Oracle is a DBMS (database management system). It’s used for the distributed data storage: customer lists, equipment data, employee credentials, financial records, transaction history, correspondence, legal documents and much more.
Ellison was roughly explaining the same thing to his first customers. His software could do breathtaking things: for example, select one store from a supermarket chain that works better than others, determine the most demanded cheese in Florida in April, etc. Oracle was able to process a bunch different data, and therefore the first customers were the CIA and the US Air Force.
Breakthrough, IPO, and Crisis
In 1980, Ellison’s company had only eight employees (including three cofounders: Larry himself, then Bob Miner and Ed Oates). Their income was less than one million. A breakthrough happened after 15 months. IBM began to install Oracle, and over the next seven years, Oracle’s sales doubled every year.
In 1986, Oracle became a public company, and its initial public valuation was $31.5 million. It was one of the fastest-growing companies in the United States. Nevertheless, the company began to bear its first losses in 1990. The market value of the company fell by 80 percent, and it seemed that the company was on the verge of bankruptcy.
Ellison took a strategic step and replaced most of the management team with more experienced managers. At this time, he gave all the management power into the hands of professionals, and he concentrated his efforts on improving the software.
It was the moment when Oracle became the main Microsoft’s rival on the corporate database market.
The development of Oracle followed a “tough scenario”. Larry Ellison was making a lot of loud statements, such as “There are too many players on the software market, of which only the largest should remain, and small companies will either be bought out by large ones or simply evaporate.” Or – “We need all the specialists, clients and money of medium-sized companies!”, etc.
Larry Ellison bought PeopleSoft for $10 billion. A few more companies have been absorbed in the last decade. He spent $15 billion on it. The market begins to realize what Larry Ellison is and how his company plans to survive this highly competitive market. Larry had a very tough staff policy despite the strikes. Losing a job is scary, but business is business. Business is beyond people for Oracle’s founder.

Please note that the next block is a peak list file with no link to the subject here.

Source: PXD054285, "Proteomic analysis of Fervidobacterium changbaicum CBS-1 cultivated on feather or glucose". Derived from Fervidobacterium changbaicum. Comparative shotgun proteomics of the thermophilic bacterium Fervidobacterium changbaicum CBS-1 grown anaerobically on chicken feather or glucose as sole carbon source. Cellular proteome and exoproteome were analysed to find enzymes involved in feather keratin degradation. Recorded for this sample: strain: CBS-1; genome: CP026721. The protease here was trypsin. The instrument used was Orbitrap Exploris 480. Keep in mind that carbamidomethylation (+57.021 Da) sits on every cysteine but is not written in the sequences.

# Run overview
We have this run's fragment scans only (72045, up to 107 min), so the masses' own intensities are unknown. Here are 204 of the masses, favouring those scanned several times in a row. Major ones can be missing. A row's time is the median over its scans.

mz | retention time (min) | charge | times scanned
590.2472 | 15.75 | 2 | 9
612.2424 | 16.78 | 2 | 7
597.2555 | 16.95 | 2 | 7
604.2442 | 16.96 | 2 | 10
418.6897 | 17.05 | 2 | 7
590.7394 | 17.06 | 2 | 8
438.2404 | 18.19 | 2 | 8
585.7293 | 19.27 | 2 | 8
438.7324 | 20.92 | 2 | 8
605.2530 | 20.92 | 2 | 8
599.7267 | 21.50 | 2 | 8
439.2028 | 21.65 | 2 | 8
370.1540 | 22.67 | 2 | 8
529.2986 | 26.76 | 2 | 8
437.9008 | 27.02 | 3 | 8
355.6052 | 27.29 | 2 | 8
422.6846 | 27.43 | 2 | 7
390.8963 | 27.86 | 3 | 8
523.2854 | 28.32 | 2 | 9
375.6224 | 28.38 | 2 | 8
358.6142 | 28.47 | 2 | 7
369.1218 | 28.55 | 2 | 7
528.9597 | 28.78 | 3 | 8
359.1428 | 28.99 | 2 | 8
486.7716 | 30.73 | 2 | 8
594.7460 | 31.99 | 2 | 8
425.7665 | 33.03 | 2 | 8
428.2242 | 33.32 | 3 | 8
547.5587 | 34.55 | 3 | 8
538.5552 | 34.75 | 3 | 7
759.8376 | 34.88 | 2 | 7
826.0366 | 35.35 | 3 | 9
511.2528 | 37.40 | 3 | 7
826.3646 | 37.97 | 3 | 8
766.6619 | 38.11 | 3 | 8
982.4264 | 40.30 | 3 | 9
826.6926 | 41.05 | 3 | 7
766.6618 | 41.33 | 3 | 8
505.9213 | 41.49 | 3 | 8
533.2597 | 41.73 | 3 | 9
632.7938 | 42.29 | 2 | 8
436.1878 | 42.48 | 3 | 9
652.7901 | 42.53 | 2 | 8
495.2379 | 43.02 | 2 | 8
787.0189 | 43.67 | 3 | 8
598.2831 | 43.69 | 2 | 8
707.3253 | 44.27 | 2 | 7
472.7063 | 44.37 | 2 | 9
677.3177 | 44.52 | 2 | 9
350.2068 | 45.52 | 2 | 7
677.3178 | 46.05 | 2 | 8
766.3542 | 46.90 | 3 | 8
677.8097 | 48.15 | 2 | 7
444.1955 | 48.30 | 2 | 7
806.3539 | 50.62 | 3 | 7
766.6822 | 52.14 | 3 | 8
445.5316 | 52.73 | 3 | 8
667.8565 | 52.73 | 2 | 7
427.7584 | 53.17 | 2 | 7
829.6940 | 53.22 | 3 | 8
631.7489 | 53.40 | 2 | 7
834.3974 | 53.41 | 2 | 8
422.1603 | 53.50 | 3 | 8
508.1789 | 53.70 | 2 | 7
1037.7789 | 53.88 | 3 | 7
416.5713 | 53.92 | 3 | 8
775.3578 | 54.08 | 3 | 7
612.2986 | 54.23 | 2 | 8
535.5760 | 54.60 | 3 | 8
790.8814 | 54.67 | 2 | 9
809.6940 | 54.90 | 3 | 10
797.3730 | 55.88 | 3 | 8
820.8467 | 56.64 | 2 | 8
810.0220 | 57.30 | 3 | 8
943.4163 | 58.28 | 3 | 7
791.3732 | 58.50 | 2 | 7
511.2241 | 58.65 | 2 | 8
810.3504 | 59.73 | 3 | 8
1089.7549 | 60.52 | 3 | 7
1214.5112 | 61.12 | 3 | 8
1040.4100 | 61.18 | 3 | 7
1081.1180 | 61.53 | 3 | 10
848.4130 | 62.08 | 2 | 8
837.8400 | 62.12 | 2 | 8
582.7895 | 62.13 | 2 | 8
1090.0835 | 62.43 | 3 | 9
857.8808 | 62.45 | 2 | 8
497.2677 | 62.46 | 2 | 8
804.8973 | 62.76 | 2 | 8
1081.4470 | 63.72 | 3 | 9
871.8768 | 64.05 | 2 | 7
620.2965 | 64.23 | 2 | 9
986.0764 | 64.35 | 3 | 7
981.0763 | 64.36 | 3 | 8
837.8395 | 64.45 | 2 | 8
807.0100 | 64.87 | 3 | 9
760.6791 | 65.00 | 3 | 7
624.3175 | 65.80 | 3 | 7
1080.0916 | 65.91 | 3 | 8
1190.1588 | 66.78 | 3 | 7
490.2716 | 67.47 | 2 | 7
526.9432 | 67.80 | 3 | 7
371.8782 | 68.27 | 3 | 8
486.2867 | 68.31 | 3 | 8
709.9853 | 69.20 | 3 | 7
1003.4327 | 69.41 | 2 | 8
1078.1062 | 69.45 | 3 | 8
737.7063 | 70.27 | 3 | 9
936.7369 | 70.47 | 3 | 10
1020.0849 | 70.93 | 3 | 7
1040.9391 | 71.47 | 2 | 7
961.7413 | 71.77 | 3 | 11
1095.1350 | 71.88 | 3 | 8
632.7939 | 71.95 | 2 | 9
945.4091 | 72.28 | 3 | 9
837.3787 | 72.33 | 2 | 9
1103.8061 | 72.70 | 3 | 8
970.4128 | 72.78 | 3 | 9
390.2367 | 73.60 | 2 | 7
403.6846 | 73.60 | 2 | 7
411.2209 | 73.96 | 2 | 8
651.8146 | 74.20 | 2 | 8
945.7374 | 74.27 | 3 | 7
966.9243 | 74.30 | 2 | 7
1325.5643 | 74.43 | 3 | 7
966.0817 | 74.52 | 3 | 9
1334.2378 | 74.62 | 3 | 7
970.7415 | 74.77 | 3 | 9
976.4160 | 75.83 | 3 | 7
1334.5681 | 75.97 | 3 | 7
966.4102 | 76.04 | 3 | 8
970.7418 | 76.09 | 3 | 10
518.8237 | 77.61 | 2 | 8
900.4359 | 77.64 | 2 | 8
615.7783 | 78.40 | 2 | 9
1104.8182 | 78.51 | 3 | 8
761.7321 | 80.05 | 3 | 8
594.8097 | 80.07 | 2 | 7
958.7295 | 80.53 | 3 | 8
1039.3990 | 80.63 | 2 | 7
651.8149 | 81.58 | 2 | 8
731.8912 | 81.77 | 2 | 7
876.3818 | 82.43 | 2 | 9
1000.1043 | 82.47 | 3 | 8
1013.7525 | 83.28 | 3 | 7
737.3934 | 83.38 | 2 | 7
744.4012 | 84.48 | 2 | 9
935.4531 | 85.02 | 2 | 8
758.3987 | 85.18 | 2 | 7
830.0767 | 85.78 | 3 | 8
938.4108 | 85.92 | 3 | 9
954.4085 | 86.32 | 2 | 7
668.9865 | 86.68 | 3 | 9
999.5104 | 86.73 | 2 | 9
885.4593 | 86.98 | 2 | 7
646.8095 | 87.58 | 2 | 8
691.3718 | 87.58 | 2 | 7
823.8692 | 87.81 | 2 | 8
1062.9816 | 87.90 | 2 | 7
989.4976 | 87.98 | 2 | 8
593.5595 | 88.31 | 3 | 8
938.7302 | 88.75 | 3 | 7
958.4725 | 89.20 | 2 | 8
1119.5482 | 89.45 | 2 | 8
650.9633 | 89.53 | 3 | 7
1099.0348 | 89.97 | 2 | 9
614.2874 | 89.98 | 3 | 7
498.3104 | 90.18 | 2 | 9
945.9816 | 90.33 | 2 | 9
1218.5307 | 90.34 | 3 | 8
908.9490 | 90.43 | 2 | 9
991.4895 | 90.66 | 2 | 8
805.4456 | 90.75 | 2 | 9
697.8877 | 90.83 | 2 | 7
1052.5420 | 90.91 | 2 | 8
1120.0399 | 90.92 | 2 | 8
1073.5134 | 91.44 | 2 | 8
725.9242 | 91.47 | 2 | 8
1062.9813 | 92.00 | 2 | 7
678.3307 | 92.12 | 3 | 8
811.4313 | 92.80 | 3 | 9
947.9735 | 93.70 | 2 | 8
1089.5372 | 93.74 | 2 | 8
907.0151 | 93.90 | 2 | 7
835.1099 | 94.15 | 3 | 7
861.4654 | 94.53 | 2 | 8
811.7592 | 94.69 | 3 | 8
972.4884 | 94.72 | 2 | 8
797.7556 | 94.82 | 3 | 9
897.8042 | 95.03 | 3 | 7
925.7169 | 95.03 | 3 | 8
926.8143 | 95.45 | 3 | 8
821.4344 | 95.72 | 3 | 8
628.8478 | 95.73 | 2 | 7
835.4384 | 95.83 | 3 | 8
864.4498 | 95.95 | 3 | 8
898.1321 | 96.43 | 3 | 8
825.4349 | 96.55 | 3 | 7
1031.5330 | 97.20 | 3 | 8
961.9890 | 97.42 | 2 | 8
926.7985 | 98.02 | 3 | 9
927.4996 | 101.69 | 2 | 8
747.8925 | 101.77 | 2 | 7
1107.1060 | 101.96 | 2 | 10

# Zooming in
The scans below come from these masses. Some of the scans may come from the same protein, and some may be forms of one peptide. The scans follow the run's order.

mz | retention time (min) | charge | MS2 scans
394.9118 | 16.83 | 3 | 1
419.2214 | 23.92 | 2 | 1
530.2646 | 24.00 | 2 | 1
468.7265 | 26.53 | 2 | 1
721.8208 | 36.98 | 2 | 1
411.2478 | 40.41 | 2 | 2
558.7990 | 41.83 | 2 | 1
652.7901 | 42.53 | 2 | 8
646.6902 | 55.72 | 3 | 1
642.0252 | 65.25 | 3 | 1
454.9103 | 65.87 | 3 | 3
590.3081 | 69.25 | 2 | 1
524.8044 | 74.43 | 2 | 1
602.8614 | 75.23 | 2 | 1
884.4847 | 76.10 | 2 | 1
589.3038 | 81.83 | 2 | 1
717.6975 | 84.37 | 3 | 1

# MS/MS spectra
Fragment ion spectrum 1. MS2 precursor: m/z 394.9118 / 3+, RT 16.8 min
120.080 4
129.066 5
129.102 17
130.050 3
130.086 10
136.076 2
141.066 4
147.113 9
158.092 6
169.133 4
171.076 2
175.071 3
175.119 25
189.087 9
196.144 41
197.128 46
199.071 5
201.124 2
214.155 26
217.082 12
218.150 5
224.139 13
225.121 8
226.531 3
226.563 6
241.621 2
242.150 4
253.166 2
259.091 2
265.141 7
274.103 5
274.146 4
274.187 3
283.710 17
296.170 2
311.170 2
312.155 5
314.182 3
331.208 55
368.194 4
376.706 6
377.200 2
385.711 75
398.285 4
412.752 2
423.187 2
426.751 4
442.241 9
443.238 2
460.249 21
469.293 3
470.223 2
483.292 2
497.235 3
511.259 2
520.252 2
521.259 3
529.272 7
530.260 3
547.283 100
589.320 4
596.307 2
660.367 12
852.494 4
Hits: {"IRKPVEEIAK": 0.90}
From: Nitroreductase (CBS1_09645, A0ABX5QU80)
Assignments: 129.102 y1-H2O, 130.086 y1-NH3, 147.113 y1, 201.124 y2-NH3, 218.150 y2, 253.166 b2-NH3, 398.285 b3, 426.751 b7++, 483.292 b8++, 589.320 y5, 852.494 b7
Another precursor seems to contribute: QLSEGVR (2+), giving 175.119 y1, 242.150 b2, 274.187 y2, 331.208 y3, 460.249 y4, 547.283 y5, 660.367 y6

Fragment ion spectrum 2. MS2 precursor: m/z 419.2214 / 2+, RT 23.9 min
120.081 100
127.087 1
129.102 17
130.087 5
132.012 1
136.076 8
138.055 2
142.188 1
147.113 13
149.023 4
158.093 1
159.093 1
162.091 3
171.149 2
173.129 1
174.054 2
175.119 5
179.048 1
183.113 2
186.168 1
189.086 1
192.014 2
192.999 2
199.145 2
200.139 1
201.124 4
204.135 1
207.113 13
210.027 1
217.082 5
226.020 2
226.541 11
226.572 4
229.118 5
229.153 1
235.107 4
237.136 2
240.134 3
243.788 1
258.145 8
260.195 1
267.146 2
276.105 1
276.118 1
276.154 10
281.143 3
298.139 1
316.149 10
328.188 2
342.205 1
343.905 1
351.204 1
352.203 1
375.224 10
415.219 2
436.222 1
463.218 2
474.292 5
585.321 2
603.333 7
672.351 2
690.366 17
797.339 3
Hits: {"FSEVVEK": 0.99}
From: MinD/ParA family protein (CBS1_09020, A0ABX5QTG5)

The company continues its policy of purchasing everything that could strengthen its position. In 2009, Oracle acquired the Sun Microsystems campaign. This deal opened up tremendous opportunities for Larry Ellison in the hardware field.
Larry Ellison is a real actor, he loves playing the public, and he doesn’t care whether he speaks to a huge audience or a small group of people. Larry and other Oracle managers consider innovation one of the engines of their success. Someone calls him a brilliant negotiator and manager.
Nevertheless, the majority of people can’t stand Larry’s style. They describe him as an egomaniac who uses people’s fears and greed as motivation tools. He even encourages internal competition every time he gets an opportunity.
Ellison himself said that he invented his style of management called MBR (management by ridicule). Despite this totalitarian and humiliating style, he boosted hundreds of careers. Gary Bloom, a former Oracle employee remembers:
“What ends up happening for a large number of people is they end up in positions within Oracle probably years in advance of where they thought they’d be at that level in their career.”
It’s safe to say that Larry Ellison showed that being a tyrant is almost the only way to survive in Silicon Valley. It’s a business, it doesn’t do sorry.
About the author:
E-commerce Journalist at Mobecls
2+ years experience